Boris Pilnyak: Tales of the Wilderness



THE SNOW
I

The tinkling of postillion-bells broke the stillness of the crisp winter night—a coachman driving from the station perhaps. They rang out near the farm, were heard descending into a hollow; then, as the horses commenced to trot, they jingled briskly into the country, their echoes at last dying away beyond the common.

Polunin and his guest, Arkhipov, were playing chess in his study. Vera Lvovna was minding the infant; she talked with Alena for a while; then went into the drawing-room, and rummaged among the books there.

Polunin's study was large, candles burnt on the desk, books were scattered about here and there; an antique firearm dimly shone above a wide, leather-covered sofa. The silent, moonlit night peered in through the blindless windows, through one of which was passed a wire. The telegraph-post stood close beside it, and its wires hummed ceaselessly in the room somewhere in a corner of the ceiling—a monotonous, barely audible sound, like a snow-storm.

The two men sat in silence, Polunin broad-shouldered and bearded,
Arkhipov lean, wiry, and bald.

Alena entered bringing in curdled milk and cheese-cakes. She was a modest young woman with quiet eyes, and wore a white kerchief.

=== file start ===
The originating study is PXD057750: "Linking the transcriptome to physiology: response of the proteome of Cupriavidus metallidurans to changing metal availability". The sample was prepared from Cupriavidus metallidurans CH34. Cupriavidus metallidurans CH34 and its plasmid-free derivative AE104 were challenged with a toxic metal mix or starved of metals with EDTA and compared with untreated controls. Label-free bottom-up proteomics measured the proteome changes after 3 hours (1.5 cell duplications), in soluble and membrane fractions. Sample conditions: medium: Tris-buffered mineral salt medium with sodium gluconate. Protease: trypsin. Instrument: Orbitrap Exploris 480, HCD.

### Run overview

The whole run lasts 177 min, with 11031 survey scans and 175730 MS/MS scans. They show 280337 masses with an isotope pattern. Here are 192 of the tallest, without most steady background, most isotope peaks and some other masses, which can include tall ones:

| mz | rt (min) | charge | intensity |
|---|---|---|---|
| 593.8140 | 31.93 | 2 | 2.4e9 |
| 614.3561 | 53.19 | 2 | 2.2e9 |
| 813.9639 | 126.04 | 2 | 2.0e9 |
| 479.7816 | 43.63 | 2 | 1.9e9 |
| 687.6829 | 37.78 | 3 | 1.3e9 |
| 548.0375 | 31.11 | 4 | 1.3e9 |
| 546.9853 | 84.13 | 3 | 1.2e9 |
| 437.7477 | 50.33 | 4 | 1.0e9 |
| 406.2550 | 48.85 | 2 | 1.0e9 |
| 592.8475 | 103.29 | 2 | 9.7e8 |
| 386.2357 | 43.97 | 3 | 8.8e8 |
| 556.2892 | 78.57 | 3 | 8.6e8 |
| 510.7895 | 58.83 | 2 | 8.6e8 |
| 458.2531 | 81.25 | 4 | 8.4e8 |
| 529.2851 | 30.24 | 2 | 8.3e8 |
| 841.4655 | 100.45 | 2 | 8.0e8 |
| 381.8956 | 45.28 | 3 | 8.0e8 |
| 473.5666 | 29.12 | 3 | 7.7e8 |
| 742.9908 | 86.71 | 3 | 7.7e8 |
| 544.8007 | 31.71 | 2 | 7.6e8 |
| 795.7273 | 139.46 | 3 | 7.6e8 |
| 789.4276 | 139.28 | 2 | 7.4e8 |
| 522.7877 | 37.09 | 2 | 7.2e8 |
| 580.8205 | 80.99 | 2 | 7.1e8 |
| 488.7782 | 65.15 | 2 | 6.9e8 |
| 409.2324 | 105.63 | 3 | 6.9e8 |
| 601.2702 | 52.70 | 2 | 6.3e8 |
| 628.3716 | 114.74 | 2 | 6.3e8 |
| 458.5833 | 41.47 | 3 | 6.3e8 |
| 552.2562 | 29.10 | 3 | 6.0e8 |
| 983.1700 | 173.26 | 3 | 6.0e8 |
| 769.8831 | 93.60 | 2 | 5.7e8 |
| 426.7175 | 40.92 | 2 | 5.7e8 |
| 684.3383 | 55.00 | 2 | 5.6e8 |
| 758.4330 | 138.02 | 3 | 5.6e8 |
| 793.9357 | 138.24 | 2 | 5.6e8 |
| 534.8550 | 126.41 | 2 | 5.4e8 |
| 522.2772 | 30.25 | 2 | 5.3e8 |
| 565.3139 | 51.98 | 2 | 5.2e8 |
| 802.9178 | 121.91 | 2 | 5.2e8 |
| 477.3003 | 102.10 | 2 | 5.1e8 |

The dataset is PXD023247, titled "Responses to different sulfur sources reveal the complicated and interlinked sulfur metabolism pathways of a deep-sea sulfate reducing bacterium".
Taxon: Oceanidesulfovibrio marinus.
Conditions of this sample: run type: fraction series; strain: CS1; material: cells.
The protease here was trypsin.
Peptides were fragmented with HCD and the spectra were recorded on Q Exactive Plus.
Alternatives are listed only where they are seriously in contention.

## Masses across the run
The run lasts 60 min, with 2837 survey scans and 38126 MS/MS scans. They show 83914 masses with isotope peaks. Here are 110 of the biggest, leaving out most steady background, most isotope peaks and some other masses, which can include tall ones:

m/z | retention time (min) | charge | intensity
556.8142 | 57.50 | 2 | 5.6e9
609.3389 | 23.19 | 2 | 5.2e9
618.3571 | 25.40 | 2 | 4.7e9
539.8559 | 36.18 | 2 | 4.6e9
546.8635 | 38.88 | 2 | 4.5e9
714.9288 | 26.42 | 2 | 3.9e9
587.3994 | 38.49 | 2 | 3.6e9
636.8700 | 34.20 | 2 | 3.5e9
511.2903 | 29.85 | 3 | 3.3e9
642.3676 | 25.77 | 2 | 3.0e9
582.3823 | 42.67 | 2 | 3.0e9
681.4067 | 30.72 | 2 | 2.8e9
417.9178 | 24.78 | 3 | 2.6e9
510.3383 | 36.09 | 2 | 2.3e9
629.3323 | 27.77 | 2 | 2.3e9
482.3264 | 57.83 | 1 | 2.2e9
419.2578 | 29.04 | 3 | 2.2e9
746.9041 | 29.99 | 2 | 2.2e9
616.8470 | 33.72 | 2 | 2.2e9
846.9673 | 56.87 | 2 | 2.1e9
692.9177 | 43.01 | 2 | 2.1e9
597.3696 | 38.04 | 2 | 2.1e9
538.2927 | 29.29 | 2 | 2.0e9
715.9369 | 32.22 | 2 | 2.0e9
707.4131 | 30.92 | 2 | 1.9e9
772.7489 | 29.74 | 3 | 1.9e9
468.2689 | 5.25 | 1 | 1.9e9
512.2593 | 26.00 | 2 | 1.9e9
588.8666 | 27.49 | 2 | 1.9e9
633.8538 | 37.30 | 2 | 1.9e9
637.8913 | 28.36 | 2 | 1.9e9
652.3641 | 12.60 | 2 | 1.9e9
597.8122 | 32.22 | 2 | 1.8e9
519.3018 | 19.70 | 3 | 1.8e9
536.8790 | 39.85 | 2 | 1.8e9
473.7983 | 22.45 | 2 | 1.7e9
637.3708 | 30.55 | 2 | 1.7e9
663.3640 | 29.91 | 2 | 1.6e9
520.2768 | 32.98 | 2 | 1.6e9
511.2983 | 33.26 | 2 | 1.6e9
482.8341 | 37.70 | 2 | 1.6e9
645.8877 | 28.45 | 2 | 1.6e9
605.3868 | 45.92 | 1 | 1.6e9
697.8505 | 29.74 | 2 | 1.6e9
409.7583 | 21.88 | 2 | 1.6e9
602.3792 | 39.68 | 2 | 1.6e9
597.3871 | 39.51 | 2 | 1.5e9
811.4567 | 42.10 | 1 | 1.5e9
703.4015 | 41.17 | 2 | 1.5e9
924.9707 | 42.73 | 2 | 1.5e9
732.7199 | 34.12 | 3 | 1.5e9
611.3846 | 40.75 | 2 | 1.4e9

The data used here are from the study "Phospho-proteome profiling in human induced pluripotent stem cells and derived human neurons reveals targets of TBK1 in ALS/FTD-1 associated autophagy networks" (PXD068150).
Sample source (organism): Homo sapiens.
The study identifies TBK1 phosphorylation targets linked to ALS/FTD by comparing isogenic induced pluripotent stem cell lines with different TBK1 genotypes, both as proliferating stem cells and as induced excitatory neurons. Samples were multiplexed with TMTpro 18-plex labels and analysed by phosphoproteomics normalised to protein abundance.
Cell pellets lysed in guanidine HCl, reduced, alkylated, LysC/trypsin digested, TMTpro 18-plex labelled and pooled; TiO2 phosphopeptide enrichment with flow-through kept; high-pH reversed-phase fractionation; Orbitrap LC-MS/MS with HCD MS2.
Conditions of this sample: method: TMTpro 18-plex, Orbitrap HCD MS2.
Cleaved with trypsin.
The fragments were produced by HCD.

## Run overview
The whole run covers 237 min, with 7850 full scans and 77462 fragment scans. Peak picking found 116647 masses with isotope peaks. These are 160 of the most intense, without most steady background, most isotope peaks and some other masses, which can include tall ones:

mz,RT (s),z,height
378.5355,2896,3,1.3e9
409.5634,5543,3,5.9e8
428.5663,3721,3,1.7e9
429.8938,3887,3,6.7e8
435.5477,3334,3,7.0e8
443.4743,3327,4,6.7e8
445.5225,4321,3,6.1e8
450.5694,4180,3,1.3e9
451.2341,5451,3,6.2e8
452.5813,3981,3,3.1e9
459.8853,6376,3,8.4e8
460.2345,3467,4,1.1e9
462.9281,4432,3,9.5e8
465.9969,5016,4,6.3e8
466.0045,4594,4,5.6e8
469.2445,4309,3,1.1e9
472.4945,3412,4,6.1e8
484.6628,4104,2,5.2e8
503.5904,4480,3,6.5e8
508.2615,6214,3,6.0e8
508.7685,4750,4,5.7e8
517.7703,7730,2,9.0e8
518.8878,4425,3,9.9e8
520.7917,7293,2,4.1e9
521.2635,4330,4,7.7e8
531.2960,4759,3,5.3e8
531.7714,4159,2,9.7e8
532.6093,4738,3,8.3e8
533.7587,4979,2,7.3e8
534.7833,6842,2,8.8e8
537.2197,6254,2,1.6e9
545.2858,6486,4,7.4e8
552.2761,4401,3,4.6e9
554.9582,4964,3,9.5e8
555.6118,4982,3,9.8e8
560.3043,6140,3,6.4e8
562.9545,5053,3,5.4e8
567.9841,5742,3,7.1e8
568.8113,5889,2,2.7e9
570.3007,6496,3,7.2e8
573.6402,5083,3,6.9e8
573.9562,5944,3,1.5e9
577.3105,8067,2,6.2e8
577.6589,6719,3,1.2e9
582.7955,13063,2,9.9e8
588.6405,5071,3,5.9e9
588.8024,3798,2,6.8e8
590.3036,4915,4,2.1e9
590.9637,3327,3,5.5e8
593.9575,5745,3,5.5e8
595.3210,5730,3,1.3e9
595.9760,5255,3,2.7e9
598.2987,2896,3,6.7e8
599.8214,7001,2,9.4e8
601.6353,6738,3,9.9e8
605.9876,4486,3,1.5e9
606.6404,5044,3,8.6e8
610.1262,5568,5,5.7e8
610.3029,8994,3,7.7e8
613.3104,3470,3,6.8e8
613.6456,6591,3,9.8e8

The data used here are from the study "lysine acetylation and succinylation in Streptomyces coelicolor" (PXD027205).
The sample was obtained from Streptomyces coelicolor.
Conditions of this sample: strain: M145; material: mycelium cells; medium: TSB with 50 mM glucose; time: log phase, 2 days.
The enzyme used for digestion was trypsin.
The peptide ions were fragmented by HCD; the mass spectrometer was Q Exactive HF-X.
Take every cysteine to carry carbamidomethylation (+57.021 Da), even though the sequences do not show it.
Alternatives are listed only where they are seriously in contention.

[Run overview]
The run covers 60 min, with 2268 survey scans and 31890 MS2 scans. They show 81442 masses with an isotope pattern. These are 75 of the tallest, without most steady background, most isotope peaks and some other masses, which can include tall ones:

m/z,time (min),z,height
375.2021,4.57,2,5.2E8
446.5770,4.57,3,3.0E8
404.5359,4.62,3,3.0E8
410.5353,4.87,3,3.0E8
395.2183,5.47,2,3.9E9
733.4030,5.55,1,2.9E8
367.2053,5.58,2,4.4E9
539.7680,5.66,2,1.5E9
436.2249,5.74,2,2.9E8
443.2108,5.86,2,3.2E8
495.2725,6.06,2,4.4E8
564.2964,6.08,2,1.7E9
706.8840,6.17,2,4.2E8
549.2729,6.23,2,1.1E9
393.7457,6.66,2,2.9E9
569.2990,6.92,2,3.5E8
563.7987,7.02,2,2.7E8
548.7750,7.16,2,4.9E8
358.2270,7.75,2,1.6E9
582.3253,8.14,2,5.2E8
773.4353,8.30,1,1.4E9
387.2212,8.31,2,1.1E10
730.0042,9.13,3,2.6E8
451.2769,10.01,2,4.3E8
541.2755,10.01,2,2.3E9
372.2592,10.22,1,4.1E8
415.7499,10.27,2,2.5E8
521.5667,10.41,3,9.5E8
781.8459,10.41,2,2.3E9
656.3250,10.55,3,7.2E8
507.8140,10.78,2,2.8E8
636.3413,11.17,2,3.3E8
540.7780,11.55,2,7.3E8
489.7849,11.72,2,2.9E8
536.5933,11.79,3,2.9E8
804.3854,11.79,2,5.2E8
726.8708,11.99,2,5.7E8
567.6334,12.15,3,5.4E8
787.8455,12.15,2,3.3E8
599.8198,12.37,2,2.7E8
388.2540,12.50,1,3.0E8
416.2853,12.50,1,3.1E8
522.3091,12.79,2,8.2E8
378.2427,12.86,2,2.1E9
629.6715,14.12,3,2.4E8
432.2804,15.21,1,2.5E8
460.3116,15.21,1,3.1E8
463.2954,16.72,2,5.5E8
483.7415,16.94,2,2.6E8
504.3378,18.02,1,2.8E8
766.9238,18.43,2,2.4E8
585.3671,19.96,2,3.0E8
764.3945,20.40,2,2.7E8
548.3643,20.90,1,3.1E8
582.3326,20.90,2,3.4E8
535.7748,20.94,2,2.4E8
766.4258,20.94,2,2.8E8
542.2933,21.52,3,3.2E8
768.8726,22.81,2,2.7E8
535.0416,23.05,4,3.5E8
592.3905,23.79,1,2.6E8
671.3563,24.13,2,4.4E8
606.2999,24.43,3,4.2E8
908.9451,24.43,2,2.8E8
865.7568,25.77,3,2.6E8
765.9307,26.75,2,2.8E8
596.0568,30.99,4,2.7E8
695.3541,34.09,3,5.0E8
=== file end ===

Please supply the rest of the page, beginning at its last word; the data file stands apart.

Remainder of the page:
"Won't you please partake of our simple fare?" she asked shyly, inclining her head and folding her hands across her bosom.

Silent and absent-minded, the chess-players sat down to table and supped. Alena was about to join them, but just then her child began to cry, and she hurriedly left the room. The tea-urn softly simmered and seethed, emitting a low, hissing sound in unison with that of the wires. The men took up their tea and returned to their chess. Vera Lvovna returned from the drawing-room; and, taking a seat on the sofa beside her husband, sat there without stirring, with the fixed, motionless eyes of a nocturnal bird.

"Have you examined the Goya, Vera Lvovna?" Polunin asked suddenly.

"I just glanced through the History of Art; then I sat down with
Natasha."

"He has the most wonderful devilry!" Polunin declared, "and, do you know, there is another painter—Bosch. He has something more than devilry in him. You should see his Temptation of St. Anthony!"

They began to discuss Goya, Bosch, and St. Anthony, and as Polunin spoke he imperceptibly led the conversation to the subject of St. Francis d'Assisi. He had just been reading the Saint's works, and was much attracted by his ascetical attitude towards the world. Then the conversation flagged.

It was late when the Arkhipovs left, and Polunin accompanied them home. The last breath of an expiring wind softly stirred the pine- branches, which swayed to and fro in a mystic shadow-dance against the constellations. Orion, slanting and impressive, listed across a boundless sky, his starry belt gleaming as he approached his midnight post. In the widespread stillness the murmur of the pines sounded like rolling surf as it beats on the rocks, and the frozen snow crunched like broken glass underfoot: the frost was cruelly sharp.